Counseling and Prevention Services (CPS) held a discussion on eating and body image in the Great Hall Auditorium, led by guest speaker Kate Ringwood, LPC, on Friday, Sept. 15. The hour-long presentation, both available via Zoom and in-person, discussed signs and symptoms of disordered eating, as well as how to take the first step towards recovery.
Attended primarily by female students, the conversation was inspired by students themselves who identified body image and eating as some of their main concerns while attending college. Eric Kaighn, Assistant Director of CPS, noted that more and more individual students have come into CPS requesting to talk about body struggles.
“We’re doing our best given our limitations to just listen to [students’] needs. So this felt like it could’ve been an opportunity to start addressing that,” Kaighn said.
College students— due to the major life transition that attending college entails— are proven to have a higher prevalence of mental health disorders, with student-athletes at a higher risk than any other division of students. Their increased susceptibility includes depression, substance abuse, social anxiety, and eating disorders.
Ringwood within her presentation noted that talking about typically vulnerable subjects is the first step to healing and diminishing the stigma of mental health conversations. Jamie Goodwin-Uhler, Ph.D., Specialist Professor of Psychology and Licensed Psychologist, agreed with the sentiment.
“The more we bring these issues out in the open, the better it is for mental health,” said Goodwin-Uhler. “Many people with eating disorders have a lot of shame about their struggles, and this may prevent them from accessing help they could greatly benefit from. Having open conversations about these topics makes it feel more acceptable to acknowledge these struggles and seek out support for them. Shame thrives in secrecy; bringing things into the light is often the first step toward healing.”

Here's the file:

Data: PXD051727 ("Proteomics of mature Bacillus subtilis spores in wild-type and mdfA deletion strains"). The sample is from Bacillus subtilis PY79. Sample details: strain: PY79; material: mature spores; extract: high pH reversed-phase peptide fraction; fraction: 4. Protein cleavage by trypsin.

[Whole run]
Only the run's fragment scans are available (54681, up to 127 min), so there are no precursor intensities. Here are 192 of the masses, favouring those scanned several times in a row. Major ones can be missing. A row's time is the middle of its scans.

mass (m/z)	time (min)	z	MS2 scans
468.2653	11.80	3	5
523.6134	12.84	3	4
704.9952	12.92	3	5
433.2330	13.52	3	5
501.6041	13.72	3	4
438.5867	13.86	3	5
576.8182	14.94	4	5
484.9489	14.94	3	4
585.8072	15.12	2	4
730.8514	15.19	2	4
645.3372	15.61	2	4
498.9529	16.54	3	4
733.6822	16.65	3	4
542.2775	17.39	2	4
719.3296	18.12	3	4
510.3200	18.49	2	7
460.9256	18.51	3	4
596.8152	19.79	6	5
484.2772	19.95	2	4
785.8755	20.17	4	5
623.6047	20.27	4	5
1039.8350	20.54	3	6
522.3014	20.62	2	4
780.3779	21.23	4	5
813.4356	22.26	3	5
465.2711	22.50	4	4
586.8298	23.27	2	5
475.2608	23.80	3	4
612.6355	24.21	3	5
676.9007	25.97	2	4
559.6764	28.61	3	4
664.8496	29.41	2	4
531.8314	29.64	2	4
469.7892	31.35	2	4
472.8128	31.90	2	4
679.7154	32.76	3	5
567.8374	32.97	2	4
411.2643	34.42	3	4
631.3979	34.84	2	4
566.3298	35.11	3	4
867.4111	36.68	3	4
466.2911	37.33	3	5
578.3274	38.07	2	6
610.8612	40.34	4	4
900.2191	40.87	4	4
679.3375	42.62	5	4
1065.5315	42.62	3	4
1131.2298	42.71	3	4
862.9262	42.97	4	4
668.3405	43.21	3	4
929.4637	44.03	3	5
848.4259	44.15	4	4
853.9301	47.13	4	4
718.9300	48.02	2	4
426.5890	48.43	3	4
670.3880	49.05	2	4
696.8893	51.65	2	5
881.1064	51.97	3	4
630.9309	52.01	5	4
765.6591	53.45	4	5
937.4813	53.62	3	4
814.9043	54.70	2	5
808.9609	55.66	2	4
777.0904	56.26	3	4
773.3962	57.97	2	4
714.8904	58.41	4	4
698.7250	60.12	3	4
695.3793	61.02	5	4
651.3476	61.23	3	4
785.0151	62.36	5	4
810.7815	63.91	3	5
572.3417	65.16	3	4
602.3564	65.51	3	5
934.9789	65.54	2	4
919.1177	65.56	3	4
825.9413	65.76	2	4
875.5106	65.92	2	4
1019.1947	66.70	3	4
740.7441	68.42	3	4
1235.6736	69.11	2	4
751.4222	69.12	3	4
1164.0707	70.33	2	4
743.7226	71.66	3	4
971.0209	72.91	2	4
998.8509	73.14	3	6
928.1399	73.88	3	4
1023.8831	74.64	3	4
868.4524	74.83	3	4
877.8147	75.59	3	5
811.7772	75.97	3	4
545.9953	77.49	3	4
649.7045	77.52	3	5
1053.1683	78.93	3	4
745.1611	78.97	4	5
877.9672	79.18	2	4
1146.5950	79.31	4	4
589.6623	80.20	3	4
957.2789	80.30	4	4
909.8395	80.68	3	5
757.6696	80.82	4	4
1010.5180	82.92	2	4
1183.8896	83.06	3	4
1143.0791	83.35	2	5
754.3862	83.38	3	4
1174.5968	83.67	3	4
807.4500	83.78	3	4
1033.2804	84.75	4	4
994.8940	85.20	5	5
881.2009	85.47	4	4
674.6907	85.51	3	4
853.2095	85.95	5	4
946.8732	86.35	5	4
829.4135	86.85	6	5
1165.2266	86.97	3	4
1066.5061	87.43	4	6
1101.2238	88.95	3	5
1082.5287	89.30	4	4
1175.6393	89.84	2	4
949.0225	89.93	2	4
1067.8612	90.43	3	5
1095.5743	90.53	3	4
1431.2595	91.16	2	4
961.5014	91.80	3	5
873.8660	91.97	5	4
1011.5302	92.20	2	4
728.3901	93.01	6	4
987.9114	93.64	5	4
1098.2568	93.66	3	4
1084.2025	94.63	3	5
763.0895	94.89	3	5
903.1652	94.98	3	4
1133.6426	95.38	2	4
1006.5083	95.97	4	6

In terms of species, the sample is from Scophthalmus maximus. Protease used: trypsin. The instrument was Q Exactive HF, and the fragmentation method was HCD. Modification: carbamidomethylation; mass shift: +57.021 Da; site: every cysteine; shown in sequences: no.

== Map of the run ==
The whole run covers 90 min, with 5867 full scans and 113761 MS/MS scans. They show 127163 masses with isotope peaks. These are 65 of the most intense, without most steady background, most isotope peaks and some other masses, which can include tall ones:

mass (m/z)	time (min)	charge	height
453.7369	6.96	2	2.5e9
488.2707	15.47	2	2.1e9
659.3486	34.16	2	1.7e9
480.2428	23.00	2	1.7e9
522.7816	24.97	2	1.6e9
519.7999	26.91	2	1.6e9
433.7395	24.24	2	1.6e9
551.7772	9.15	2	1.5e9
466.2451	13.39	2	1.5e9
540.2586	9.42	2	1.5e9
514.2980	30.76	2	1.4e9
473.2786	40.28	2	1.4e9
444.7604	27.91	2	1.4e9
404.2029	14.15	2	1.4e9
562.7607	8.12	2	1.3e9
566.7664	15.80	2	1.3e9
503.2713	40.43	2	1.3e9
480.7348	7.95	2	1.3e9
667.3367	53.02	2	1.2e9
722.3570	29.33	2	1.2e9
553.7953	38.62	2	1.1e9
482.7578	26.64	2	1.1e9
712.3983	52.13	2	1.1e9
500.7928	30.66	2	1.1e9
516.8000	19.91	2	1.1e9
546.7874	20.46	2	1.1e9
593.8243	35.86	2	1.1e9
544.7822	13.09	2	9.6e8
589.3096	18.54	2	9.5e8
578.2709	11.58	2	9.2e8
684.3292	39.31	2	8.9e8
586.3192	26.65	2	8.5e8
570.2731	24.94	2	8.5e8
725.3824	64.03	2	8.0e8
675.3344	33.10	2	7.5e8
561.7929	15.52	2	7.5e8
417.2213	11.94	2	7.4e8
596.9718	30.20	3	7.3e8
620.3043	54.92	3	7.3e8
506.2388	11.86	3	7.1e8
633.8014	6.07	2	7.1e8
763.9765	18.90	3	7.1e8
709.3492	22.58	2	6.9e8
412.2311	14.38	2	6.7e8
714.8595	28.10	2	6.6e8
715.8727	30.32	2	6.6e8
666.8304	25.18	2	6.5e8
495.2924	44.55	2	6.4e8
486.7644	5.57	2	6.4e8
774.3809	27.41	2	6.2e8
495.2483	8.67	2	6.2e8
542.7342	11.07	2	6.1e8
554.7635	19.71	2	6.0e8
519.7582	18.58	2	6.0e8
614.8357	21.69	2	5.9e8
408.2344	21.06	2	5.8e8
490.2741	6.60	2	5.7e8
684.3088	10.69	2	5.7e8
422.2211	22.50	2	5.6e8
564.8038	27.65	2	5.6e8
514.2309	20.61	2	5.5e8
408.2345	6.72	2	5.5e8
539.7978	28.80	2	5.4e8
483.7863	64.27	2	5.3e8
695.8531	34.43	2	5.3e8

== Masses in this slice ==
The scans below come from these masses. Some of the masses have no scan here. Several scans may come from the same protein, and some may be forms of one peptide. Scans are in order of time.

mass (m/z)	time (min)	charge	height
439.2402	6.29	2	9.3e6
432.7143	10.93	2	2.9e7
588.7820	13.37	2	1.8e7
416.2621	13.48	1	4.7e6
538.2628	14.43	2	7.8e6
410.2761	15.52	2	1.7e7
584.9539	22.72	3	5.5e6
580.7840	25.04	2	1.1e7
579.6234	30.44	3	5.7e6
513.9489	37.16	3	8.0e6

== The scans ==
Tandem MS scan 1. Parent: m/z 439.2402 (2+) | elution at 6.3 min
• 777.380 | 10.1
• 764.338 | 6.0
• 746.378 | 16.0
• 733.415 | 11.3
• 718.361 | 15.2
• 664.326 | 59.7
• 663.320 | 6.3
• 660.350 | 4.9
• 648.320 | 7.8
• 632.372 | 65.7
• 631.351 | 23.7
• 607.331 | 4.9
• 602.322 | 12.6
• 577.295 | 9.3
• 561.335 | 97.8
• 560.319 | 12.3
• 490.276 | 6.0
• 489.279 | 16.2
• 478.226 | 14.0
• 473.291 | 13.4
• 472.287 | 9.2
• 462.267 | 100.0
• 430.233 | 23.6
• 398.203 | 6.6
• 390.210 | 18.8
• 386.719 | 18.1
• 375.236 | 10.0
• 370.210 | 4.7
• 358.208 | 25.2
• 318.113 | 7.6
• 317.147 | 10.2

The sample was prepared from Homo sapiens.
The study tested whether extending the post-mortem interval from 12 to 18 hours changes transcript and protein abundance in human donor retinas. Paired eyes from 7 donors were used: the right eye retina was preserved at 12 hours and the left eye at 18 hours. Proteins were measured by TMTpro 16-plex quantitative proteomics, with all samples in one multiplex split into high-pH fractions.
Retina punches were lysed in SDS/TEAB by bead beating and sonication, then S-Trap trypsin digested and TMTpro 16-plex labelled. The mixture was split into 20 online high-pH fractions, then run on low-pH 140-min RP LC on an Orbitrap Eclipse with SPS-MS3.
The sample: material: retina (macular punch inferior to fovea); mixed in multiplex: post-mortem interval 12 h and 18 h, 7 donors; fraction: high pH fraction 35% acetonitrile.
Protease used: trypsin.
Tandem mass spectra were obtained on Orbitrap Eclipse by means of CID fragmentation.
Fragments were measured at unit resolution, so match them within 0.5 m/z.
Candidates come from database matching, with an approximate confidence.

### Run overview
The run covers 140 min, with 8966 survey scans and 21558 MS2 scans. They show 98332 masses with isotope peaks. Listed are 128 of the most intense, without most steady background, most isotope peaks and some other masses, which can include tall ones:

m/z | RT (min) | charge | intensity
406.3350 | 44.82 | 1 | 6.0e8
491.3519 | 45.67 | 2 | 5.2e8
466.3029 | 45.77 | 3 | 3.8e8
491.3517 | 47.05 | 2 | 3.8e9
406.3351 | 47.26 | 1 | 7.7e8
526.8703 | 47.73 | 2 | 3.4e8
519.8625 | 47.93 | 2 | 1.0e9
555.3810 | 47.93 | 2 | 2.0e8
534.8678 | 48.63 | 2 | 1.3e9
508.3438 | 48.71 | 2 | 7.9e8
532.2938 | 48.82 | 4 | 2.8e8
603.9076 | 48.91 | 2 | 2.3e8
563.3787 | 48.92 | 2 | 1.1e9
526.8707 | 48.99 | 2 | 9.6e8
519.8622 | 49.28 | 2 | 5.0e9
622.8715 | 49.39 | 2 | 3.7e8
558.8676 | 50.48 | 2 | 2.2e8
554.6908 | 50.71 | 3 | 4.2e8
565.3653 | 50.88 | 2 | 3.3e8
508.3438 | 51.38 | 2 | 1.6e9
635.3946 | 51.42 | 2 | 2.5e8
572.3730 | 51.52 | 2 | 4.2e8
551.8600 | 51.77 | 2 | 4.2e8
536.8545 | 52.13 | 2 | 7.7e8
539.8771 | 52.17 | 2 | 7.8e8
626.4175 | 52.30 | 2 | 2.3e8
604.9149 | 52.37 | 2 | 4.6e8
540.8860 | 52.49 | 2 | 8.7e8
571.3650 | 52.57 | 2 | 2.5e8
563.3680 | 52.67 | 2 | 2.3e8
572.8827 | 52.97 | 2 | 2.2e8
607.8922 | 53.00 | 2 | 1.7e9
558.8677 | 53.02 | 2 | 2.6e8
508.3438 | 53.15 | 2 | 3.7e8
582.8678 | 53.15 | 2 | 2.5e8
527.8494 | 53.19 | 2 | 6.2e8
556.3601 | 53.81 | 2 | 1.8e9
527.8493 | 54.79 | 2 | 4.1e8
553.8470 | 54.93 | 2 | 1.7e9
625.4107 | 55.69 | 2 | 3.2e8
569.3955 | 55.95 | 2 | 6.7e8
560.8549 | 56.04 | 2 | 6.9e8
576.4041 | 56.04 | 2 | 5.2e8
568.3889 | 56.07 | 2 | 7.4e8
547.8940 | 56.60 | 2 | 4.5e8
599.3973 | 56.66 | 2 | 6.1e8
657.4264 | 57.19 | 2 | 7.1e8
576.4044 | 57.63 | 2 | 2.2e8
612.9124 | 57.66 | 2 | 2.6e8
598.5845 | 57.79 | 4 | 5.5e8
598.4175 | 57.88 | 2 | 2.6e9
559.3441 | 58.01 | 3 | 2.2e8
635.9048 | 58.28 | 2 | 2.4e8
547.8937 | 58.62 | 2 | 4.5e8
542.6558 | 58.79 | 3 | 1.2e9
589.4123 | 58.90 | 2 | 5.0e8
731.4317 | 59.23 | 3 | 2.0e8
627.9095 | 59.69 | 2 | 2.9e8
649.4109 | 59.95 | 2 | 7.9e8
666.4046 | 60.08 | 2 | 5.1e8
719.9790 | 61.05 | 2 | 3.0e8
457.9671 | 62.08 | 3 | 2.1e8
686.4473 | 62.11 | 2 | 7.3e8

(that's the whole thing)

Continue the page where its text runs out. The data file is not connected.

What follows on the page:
Though this open discussion proved to be the first of its kind, Kaighn hopes that CPS will hold more discussions on a range of other sensitive topics in the future. “We don’t have any in the works right now,” he said, “but I do know that one of our counselors is actively working towards [a discussion regarding] children of alcoholic parents or caregivers who are using alcohol or other drugs and how that can affect students. That’s going to be a mini-workshop series for students if they’re interested.” He also mentioned that they are hoping to implement an anxiety support group in the near future. The exact details and status of this are yet to be determined by CPS.
Goodwin-Uhler provided her own suggestions on possible topics of future discussions, as well: “Future topics could include trauma and its impact on college life, and supporting neurodivergent students in their college experiences.” She also noted that she’s “thrilled that issues related to mental health are becoming both acceptable and desirable to discuss and hope[s] the trend continues.”
Ultimately, the topics of future discussions lie in the hands of the students and what they come forward with as being their greatest concerns. “The more people that come up to us and say, hey we would love to learn more about this or we would love to see more action around this, that’s how we know how to use our data,” Kaighn said. He also added that he understands the concerns of being at a medium-sized University, where the means of holding discussions are possible yet daunting due to everybody knowing each other. “That can sometimes dissuade people from feeling comfortable enough to come to a group,” he acknowledged. “We’re trying to figure out ways around that. It’s just about spreading the word.”